Bowling Green State University leaders are preparing to say good-bye next year to President Carol Cartwright - the first female leader of the school and a force behind its $200 million of capital improvements on campus.
BOWLING GREEN - Bowling Green State University leaders are preparing to say good-bye next year to President Carol Cartwright - the first female leader of the school and a force behind its $200 million of capital improvements on campus.
The university's board of trustees already persuaded the president to extend her stay by a year to June. The trustees agreed during a Friday retreat to hire a Chicago-based firm to conduct a national search for a new leader.
Board Chairman John Moore said Wednesday that Ms. Cartwright refined and polished academic programs in the school's five areas of academic excellence and oversaw a historic increase in enrollment with the second-largest incoming freshman class this year. The school has about 3,800 incoming freshmen.
"She's completed quite a few tasks, started quite a few initiatives, such as completing a strategic master plan," Mr. Moore said.
The retired Air Force colonel also pointed out an accolade this year from U.S. News and World Report that called the school one of the best in the nation for its strong commitment to teaching and specialized programs for freshmen.
Ms. Cartwright was traveling Wednesday and unable to comment.
Some faculty, complaining of low pay, say the Cartwright administration has tried to control them by blocking a unionization effort.
University officials appealed to the State Employment Relations Board back in February to change the procedure of a faculty vote petitioned for by the BGSU Faculty Association. The vote would decide if full-time faculty want to be represented by the American Association of University Professors in collective bargaining for pay, benefits, and working conditions.
The university objected, saying tenure-track and nontenure-track faculty should not be in a union together. They also said any vote should happen in the fall and not over the summer, according to Dave Kielmeyer, a university spokesman.
The two sides reached an agreement, Mr. Kielmeyer said, and a vote of full-time faculty, regardless of their tenure status, is scheduled from Sept. 28 to Oct. 12. Ballots will be mailed to homes, and faculty will have two weeks to cast a secret ballot by mailing them back to the SERB office in Columbus.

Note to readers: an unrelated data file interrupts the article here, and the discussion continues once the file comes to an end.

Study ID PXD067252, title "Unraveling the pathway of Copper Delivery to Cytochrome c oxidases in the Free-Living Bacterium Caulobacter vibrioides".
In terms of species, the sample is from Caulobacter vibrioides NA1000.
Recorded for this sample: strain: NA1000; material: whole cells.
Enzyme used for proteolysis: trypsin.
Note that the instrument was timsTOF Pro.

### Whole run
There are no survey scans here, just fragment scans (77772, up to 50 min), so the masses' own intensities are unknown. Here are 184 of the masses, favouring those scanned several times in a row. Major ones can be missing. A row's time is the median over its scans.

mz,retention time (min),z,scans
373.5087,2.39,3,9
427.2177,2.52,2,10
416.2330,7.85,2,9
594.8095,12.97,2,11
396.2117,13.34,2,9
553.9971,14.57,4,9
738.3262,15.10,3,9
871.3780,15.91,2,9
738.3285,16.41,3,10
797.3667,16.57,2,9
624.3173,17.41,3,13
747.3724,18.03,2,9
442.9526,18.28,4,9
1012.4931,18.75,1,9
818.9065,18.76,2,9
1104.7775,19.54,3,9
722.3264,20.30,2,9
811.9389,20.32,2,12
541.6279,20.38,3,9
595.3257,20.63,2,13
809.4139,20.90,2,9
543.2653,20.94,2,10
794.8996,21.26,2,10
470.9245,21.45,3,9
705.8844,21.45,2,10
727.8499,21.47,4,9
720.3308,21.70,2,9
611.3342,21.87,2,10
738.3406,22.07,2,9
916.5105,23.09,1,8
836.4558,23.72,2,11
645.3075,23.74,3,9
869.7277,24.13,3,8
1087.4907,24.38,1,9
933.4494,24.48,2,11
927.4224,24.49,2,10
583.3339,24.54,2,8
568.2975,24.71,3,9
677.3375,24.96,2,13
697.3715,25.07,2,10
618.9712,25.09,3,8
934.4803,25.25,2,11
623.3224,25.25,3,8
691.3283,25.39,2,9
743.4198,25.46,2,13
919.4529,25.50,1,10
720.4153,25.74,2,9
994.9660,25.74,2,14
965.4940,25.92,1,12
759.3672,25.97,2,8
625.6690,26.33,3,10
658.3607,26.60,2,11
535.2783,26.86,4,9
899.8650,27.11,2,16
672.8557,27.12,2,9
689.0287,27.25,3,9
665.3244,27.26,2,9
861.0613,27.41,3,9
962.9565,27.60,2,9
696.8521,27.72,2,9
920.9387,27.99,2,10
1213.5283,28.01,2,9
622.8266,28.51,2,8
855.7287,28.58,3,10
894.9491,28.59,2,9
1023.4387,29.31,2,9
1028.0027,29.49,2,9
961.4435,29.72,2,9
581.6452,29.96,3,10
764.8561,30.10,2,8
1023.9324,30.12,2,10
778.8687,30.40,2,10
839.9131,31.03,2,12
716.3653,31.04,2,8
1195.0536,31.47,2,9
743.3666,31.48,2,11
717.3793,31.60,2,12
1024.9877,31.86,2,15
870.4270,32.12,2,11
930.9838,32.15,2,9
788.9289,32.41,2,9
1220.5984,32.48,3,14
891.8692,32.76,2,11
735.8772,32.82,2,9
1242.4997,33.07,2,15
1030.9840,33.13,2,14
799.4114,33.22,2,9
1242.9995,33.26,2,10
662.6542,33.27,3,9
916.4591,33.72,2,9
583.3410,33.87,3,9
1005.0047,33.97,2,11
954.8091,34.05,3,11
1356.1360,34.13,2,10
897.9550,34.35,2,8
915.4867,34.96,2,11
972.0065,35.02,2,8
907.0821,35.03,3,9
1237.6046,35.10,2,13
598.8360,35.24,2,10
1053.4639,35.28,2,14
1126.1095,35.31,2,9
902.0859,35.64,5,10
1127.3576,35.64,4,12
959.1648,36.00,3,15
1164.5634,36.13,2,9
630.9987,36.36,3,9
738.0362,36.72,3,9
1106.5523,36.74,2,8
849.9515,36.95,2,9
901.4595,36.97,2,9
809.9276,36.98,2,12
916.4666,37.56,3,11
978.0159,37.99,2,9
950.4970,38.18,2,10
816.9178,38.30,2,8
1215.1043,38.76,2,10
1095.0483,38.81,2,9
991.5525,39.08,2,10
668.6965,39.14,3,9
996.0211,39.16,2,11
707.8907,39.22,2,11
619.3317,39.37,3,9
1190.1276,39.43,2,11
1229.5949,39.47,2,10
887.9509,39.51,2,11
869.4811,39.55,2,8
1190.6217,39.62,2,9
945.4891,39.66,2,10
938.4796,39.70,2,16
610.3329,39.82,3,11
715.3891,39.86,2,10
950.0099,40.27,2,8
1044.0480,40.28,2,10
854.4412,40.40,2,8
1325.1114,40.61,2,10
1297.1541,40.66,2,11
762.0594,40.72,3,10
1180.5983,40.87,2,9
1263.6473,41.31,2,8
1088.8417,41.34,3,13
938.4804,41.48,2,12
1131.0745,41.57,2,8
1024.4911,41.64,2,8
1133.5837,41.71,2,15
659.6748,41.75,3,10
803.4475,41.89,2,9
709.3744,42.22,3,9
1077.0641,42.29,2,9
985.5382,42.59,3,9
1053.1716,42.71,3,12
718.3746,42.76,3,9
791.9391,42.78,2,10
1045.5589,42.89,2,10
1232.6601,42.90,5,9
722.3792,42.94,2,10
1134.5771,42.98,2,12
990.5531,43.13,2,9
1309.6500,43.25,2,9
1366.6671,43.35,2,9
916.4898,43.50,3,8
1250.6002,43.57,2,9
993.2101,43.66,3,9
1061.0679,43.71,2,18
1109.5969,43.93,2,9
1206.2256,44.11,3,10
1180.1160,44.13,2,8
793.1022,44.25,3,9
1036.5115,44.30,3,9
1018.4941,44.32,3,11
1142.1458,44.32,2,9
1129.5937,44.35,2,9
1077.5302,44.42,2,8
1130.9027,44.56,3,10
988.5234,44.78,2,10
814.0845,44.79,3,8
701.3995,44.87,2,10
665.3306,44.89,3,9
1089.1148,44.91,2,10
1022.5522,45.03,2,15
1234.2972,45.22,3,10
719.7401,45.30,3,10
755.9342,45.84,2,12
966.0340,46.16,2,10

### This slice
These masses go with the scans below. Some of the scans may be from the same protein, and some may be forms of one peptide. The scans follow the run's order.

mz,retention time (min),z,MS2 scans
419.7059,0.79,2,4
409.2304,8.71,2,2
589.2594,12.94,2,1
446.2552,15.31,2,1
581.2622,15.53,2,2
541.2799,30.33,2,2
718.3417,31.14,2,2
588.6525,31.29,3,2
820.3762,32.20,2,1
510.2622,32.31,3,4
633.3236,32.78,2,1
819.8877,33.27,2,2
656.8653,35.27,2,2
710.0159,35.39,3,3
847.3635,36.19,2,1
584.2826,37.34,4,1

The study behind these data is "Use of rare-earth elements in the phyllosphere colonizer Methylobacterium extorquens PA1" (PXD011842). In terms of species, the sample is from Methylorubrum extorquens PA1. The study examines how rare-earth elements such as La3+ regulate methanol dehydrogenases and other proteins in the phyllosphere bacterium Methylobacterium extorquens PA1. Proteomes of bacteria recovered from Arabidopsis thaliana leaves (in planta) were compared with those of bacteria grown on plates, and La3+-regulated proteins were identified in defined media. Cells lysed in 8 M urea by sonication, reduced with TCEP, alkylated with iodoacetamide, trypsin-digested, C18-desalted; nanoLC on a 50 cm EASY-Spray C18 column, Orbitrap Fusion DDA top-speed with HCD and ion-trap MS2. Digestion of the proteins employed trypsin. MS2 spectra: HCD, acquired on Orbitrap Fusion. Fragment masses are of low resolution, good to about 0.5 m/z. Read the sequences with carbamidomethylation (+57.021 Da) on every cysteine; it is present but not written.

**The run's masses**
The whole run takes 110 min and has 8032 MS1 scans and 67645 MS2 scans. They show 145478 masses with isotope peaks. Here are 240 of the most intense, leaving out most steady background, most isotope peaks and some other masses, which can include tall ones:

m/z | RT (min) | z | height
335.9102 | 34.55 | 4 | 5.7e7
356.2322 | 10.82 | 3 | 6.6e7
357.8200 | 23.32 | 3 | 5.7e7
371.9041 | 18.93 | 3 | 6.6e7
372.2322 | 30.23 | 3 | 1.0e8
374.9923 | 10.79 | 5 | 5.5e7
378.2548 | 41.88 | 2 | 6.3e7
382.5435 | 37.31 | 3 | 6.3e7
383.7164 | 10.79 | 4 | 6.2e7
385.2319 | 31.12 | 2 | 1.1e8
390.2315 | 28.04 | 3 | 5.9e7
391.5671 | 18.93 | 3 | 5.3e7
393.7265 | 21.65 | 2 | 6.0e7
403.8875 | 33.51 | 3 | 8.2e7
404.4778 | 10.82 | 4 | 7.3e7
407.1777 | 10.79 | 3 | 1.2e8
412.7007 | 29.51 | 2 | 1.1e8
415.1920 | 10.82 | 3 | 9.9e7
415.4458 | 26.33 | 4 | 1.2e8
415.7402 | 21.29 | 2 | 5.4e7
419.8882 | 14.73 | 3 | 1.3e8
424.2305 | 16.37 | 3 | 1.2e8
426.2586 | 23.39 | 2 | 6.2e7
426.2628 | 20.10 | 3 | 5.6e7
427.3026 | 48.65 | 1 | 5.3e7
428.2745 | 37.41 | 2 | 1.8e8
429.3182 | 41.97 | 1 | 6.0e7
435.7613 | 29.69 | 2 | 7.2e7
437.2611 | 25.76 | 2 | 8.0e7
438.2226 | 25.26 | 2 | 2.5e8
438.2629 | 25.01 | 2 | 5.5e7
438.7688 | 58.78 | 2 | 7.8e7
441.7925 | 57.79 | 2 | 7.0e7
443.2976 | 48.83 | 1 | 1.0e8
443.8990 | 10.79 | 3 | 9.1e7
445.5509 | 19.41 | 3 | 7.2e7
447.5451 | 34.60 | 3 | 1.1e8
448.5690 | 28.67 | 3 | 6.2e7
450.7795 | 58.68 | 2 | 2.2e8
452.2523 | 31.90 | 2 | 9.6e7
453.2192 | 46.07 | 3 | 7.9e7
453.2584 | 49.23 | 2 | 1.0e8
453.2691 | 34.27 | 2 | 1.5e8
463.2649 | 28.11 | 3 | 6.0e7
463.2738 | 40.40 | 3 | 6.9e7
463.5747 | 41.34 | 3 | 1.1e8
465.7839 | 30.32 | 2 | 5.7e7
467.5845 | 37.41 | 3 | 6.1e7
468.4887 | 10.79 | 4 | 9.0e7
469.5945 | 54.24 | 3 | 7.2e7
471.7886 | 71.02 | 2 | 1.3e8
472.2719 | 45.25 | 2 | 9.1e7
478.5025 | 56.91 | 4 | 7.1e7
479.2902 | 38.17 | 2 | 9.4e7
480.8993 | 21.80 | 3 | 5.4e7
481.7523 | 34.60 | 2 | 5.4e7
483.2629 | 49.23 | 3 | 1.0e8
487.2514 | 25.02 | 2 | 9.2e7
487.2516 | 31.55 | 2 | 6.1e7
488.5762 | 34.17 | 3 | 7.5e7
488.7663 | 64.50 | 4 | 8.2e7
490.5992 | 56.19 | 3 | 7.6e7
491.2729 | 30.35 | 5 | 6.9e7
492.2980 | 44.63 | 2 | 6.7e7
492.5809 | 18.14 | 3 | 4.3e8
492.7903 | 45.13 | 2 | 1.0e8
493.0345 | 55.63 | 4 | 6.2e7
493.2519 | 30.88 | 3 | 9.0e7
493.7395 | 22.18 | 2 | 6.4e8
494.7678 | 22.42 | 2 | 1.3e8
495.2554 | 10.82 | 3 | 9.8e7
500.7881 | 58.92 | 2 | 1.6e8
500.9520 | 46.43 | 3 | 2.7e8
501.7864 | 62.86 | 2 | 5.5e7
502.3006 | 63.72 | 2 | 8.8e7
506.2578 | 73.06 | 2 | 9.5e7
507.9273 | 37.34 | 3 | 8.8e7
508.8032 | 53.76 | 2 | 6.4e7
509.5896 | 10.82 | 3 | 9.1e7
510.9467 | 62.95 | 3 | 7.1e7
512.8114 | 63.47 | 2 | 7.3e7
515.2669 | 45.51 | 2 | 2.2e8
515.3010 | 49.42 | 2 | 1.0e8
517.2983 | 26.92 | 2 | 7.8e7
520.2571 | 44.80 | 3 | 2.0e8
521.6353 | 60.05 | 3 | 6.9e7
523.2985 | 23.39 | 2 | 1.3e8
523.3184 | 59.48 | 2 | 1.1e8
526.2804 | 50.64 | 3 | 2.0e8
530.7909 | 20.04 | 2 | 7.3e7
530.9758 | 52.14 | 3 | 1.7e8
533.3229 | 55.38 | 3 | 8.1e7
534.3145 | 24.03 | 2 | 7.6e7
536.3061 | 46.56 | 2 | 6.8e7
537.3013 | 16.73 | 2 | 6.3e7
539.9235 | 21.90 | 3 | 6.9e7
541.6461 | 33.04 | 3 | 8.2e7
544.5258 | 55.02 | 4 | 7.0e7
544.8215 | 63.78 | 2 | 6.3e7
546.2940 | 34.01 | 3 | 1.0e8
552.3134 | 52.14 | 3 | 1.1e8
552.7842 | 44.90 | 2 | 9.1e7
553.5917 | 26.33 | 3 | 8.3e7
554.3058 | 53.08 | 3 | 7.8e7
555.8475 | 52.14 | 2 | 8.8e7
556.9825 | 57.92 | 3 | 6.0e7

A ballot must have a postmark of Oct. 12 or earlier to be valid.
BGSU has about 800 full-time faculty members.
David Jackson, a political science professor and faculty association president, said that the faculty association has been an "advocacy" chapter of the AAUP and faculty want more status when it comes to bargaining for pay.
"It's about having a contract," he said.
Over her now more than two years in office, Ms. Cartwright moved from interim to permanent president and set about raising the profile of the state school sometimes caught between the shadows of the University of Toledo to the north and Ohio State University to the south.
Among her accomplishments were shepherding a planned $200 million in capital improvements and gaining approval in a campuswide student vote for a new fee to help finance the Stroh Center. The new facility will serve as a convocation center and as the new home for the basketball and volleyball teams.
Ms. Cartwright, who was president of Kent State University from 1991 until 2006, was hired as interim president in 2008 when Sidney Ribeau resigned to become president of Howard University in Washington.
Trustees urged her to stay on, and in January, 2009, voted 6-2 to pay her a $375,000 annual salary to remain president through June, 2011.
The board agreed last week to hire the executive search firm of Heidrick and Struggles to look for a new president. The firm has clients worldwide. Details of the contract agreement are under discussion, according to a university spokesman.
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